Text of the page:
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We are investigating mechanisms underlying germline maintenance and accurate meiotic chromosome segregation at the molecular level. We are exploring meiotic chromosome dynamics, particularly, the interplay between changes in chromosome configuration/structure during meiosis, and homologous chromosome pairing, synapsis, and DNA double-strand break repair. We are also investigating the roles of histone demethylases in germline maintenance and double-strand break repair. Our studies combine genetic,...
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Research in the Dymecki laboratory explores the development and function of brainstem neural systems including: the serotonergic system, with its involvement in behaviors ranging from respiratory control to aggression; the precerebellar system, with its central role in coordinating locomotor behavior; and the hindbrain choroid plexus, as an organizing center during hindbrain development and as a source of cerebral spinal fluid. We study these areas in mice using a range of novel genetic, embryological and...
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We study the cellular response to genotoxic stress. We have uncovered a signal transduction protein kinase cascade that phosphorylates over 700 proteins in response to DNA damage and controls genomic stability. Using synthetic biology we also develop genetic technologies such as genome-wide viral libraries of shRNAs for genetic screening in mammals to identify genes important for cancer and growth control.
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 We study TNF-induced fate decisions in mammalian cells. TNF is particularly interesting because it induces both pro-survival and prodeath signals. Combining mathematical modeling and single-cell measurements, we exploit variability in response in a cell population to explore how these signals are integrated in time and space to control cell fate.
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Our focus is on "random" monoallelic expression, an autosomal analog of X inactivation.  Mechanisms of this type control genes coding for cytokines, immunoglobulins and olfactory receptors, and are crucial for the generation of cell diversity in the immune and nervous systems.  We have shown that this type of allelic choice occurs with many hundreds of human genes, creating an unexpected epigenetic diversity in cell populations.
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Animal genomes endow cells and circuits with the ability to form life-long memories.  How does a genome orchestrate this dynamic interaction of neurons with experience?  The genome responds to experience by unleashing bursts of new gene expression that rewire circuits to store long-term memories.  We are applying genetic, genomic, electrophysiological, and behavioral tools to understand this process.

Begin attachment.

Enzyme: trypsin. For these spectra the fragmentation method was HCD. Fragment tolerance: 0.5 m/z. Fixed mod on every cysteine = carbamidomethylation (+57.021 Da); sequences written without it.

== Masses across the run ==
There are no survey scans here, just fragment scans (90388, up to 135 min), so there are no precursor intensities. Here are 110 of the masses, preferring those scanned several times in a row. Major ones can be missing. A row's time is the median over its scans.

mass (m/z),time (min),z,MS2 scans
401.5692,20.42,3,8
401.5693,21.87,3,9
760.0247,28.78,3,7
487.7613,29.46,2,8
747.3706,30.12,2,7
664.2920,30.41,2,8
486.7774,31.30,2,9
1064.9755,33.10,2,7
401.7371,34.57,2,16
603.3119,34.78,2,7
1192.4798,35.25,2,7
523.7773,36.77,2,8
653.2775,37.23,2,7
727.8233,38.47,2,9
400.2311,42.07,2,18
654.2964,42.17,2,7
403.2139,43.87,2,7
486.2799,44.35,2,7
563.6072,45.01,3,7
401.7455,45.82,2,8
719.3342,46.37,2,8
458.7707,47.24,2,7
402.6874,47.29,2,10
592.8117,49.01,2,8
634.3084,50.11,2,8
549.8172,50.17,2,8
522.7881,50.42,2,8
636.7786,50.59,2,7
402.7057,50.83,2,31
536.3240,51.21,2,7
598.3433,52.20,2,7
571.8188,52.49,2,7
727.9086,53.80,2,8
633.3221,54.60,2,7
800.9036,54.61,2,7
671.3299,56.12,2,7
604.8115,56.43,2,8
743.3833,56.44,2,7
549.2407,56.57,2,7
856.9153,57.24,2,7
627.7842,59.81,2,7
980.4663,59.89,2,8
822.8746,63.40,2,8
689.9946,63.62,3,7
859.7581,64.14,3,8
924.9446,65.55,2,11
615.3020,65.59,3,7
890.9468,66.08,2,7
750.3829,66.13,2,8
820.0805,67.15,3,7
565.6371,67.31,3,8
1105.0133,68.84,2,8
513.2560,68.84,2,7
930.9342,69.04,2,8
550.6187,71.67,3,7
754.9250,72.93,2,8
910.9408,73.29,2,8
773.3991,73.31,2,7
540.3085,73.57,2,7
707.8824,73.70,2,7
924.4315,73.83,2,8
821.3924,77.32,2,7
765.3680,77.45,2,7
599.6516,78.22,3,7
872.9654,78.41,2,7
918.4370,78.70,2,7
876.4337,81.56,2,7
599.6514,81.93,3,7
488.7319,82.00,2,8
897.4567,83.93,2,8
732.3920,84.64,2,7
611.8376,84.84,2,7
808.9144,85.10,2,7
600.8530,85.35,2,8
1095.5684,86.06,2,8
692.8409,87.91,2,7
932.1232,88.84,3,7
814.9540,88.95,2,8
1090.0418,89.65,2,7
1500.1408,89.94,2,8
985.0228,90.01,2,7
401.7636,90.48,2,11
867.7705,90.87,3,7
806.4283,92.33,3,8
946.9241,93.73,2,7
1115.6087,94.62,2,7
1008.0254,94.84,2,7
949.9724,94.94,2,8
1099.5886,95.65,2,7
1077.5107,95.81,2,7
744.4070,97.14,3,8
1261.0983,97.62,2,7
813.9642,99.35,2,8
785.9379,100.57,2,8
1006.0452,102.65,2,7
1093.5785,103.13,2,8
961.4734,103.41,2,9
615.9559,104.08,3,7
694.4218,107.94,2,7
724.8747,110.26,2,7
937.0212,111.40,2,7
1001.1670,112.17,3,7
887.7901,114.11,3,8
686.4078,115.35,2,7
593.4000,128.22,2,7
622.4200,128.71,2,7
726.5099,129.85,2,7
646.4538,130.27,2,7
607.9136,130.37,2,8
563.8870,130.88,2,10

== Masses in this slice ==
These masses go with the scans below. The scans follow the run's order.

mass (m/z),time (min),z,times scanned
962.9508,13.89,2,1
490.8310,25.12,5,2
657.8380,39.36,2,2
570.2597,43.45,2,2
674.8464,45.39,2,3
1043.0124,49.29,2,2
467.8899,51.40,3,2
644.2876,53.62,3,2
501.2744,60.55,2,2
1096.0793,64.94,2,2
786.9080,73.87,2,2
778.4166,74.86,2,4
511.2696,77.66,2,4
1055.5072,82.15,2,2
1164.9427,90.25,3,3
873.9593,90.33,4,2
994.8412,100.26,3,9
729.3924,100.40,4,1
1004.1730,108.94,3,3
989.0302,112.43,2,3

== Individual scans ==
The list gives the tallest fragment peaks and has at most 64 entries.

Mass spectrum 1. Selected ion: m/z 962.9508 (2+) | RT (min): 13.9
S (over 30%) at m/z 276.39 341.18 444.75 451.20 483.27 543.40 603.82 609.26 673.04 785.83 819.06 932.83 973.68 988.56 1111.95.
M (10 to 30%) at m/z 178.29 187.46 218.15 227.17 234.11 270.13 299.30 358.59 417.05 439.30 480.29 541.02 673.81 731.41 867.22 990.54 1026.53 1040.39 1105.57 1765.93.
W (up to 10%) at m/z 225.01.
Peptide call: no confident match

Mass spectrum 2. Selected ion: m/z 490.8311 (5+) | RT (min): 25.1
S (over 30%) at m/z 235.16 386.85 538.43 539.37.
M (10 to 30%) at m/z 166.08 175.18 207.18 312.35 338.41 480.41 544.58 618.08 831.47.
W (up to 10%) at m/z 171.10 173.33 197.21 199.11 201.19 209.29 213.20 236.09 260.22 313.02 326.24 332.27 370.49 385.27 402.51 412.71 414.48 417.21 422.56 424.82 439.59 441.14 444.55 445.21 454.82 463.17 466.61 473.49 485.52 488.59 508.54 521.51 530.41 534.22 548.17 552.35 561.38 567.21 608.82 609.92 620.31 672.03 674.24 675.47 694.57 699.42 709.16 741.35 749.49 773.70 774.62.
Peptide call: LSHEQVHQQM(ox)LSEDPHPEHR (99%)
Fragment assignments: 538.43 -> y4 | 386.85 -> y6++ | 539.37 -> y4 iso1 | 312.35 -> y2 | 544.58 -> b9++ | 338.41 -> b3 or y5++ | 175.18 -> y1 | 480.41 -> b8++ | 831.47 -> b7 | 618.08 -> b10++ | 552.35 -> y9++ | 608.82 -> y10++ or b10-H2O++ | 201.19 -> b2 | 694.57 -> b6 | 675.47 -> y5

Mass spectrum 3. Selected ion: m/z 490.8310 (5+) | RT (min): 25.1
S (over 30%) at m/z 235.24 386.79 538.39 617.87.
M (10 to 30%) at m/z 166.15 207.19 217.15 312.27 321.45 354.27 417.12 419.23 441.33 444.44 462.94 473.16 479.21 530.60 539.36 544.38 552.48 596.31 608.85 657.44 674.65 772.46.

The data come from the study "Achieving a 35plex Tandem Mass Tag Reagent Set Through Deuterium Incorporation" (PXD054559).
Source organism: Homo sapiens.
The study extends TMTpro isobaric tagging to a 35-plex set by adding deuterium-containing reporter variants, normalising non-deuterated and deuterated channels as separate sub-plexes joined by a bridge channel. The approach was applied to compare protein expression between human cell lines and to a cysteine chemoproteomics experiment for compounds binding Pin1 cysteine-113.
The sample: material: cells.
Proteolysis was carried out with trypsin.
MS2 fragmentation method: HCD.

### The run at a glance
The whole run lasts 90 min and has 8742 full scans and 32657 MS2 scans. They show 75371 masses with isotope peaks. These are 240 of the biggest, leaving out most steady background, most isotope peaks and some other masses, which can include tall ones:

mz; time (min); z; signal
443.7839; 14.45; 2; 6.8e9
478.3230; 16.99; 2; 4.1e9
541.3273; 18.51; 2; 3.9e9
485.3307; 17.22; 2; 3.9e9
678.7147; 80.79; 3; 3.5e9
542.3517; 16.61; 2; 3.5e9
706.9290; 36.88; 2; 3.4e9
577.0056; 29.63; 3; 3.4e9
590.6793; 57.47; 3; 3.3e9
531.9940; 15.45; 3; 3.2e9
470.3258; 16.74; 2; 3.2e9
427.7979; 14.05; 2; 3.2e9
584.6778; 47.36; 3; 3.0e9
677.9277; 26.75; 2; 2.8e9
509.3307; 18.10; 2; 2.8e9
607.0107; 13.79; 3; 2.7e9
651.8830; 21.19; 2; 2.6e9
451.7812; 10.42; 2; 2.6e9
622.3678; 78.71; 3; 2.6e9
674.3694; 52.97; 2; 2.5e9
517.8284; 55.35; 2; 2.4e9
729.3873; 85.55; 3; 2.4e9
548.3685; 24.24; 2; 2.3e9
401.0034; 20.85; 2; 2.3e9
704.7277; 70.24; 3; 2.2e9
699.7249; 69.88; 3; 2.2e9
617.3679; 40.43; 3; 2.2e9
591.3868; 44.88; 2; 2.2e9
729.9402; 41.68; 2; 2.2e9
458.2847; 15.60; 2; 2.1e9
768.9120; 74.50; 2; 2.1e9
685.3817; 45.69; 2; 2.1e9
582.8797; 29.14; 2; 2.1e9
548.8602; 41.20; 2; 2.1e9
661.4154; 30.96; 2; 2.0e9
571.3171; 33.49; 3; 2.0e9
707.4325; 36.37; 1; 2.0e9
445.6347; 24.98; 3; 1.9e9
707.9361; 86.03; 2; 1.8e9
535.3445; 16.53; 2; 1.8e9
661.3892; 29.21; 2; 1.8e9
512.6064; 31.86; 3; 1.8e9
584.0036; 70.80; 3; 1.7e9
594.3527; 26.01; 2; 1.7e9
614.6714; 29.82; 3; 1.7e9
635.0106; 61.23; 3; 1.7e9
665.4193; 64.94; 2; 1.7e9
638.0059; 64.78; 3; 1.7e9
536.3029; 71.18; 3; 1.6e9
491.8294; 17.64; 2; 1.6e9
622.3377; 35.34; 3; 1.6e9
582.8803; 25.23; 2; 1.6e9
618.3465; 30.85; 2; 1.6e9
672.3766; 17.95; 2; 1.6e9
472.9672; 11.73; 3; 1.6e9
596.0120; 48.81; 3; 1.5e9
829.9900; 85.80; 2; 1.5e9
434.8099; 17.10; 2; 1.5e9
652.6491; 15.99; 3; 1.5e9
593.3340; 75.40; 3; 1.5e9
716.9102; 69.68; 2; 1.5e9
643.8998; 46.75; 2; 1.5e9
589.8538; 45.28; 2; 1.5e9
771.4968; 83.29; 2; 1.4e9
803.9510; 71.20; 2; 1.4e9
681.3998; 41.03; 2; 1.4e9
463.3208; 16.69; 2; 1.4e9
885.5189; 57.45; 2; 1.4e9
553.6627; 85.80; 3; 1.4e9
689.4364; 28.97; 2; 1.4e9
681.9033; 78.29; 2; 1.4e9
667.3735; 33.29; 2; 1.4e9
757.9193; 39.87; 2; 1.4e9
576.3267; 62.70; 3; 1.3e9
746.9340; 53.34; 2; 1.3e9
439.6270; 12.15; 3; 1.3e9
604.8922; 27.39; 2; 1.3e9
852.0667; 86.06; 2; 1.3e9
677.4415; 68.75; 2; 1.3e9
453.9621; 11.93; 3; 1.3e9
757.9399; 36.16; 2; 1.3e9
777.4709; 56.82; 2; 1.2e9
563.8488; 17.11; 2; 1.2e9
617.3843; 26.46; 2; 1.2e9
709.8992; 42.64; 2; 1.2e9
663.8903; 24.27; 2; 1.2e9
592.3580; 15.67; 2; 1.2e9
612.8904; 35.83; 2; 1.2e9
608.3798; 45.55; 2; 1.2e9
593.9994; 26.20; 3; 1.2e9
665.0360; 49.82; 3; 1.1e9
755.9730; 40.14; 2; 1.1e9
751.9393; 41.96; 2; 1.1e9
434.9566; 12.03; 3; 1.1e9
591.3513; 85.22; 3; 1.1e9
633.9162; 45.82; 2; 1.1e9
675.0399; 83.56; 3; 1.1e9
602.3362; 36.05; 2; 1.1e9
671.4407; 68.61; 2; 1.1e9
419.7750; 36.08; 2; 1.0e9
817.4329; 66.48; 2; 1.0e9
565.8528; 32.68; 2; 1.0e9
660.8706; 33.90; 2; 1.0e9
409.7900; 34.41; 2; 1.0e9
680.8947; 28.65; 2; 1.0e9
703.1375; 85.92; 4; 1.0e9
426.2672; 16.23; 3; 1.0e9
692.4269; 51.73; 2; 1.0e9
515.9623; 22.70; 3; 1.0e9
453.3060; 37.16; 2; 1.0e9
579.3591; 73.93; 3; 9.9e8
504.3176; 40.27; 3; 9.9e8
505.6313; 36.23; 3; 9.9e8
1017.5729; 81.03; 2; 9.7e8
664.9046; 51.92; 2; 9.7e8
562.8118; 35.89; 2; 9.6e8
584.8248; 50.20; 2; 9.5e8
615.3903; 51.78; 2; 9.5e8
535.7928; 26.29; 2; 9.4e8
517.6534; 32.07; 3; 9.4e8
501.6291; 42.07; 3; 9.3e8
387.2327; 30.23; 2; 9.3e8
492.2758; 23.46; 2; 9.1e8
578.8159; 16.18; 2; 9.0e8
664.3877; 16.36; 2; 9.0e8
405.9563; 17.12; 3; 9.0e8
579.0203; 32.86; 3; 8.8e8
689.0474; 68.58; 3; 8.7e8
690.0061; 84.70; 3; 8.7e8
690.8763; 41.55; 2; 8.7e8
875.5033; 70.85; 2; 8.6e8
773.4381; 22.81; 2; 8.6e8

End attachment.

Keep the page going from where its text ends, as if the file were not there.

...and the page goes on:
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Dr. James F. Gusella, born and raised in Ottawa, Canada, received a B.Sc. in Honours Biology from the University of Ottawa in 1974. He continued his education at the University of Toronto, where he earned a M.Sc. degree in Medical Biophysics in 1976 and at the Massachusetts Institute of Technology, where he received his Ph.D. in Biology in 1980.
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The Harris laboratory is interested in the control of growth and proportion in the development of the skeleton.   The lab uses the zebrafish as a model system to probe the genetic basis of this control.  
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We are interested in the basis of cellular architecture – that is, how a cell gets its shape. For example, how does a neuron know how long its dendrites need to be to reach their targets? How do cells of diverse types coordinate their shapes in order to assemble an organ? We take advantage of the highly stereotyped development of the nematode C. elegans to identify the genetic programs that specify the shape of a cell and the contacts it makes with its neighbors.
Joel Hirschhorn, Ph.D.
We aim to understand the genetic basis of traits related to body size (obesity, height and pubertal timing), and certain common diseases (diabetic nephropathy and asthma).  We use association studies, informed by population genetics, statistical considerations and gene expression data, to identify genes that influence these polygenic traits in humans.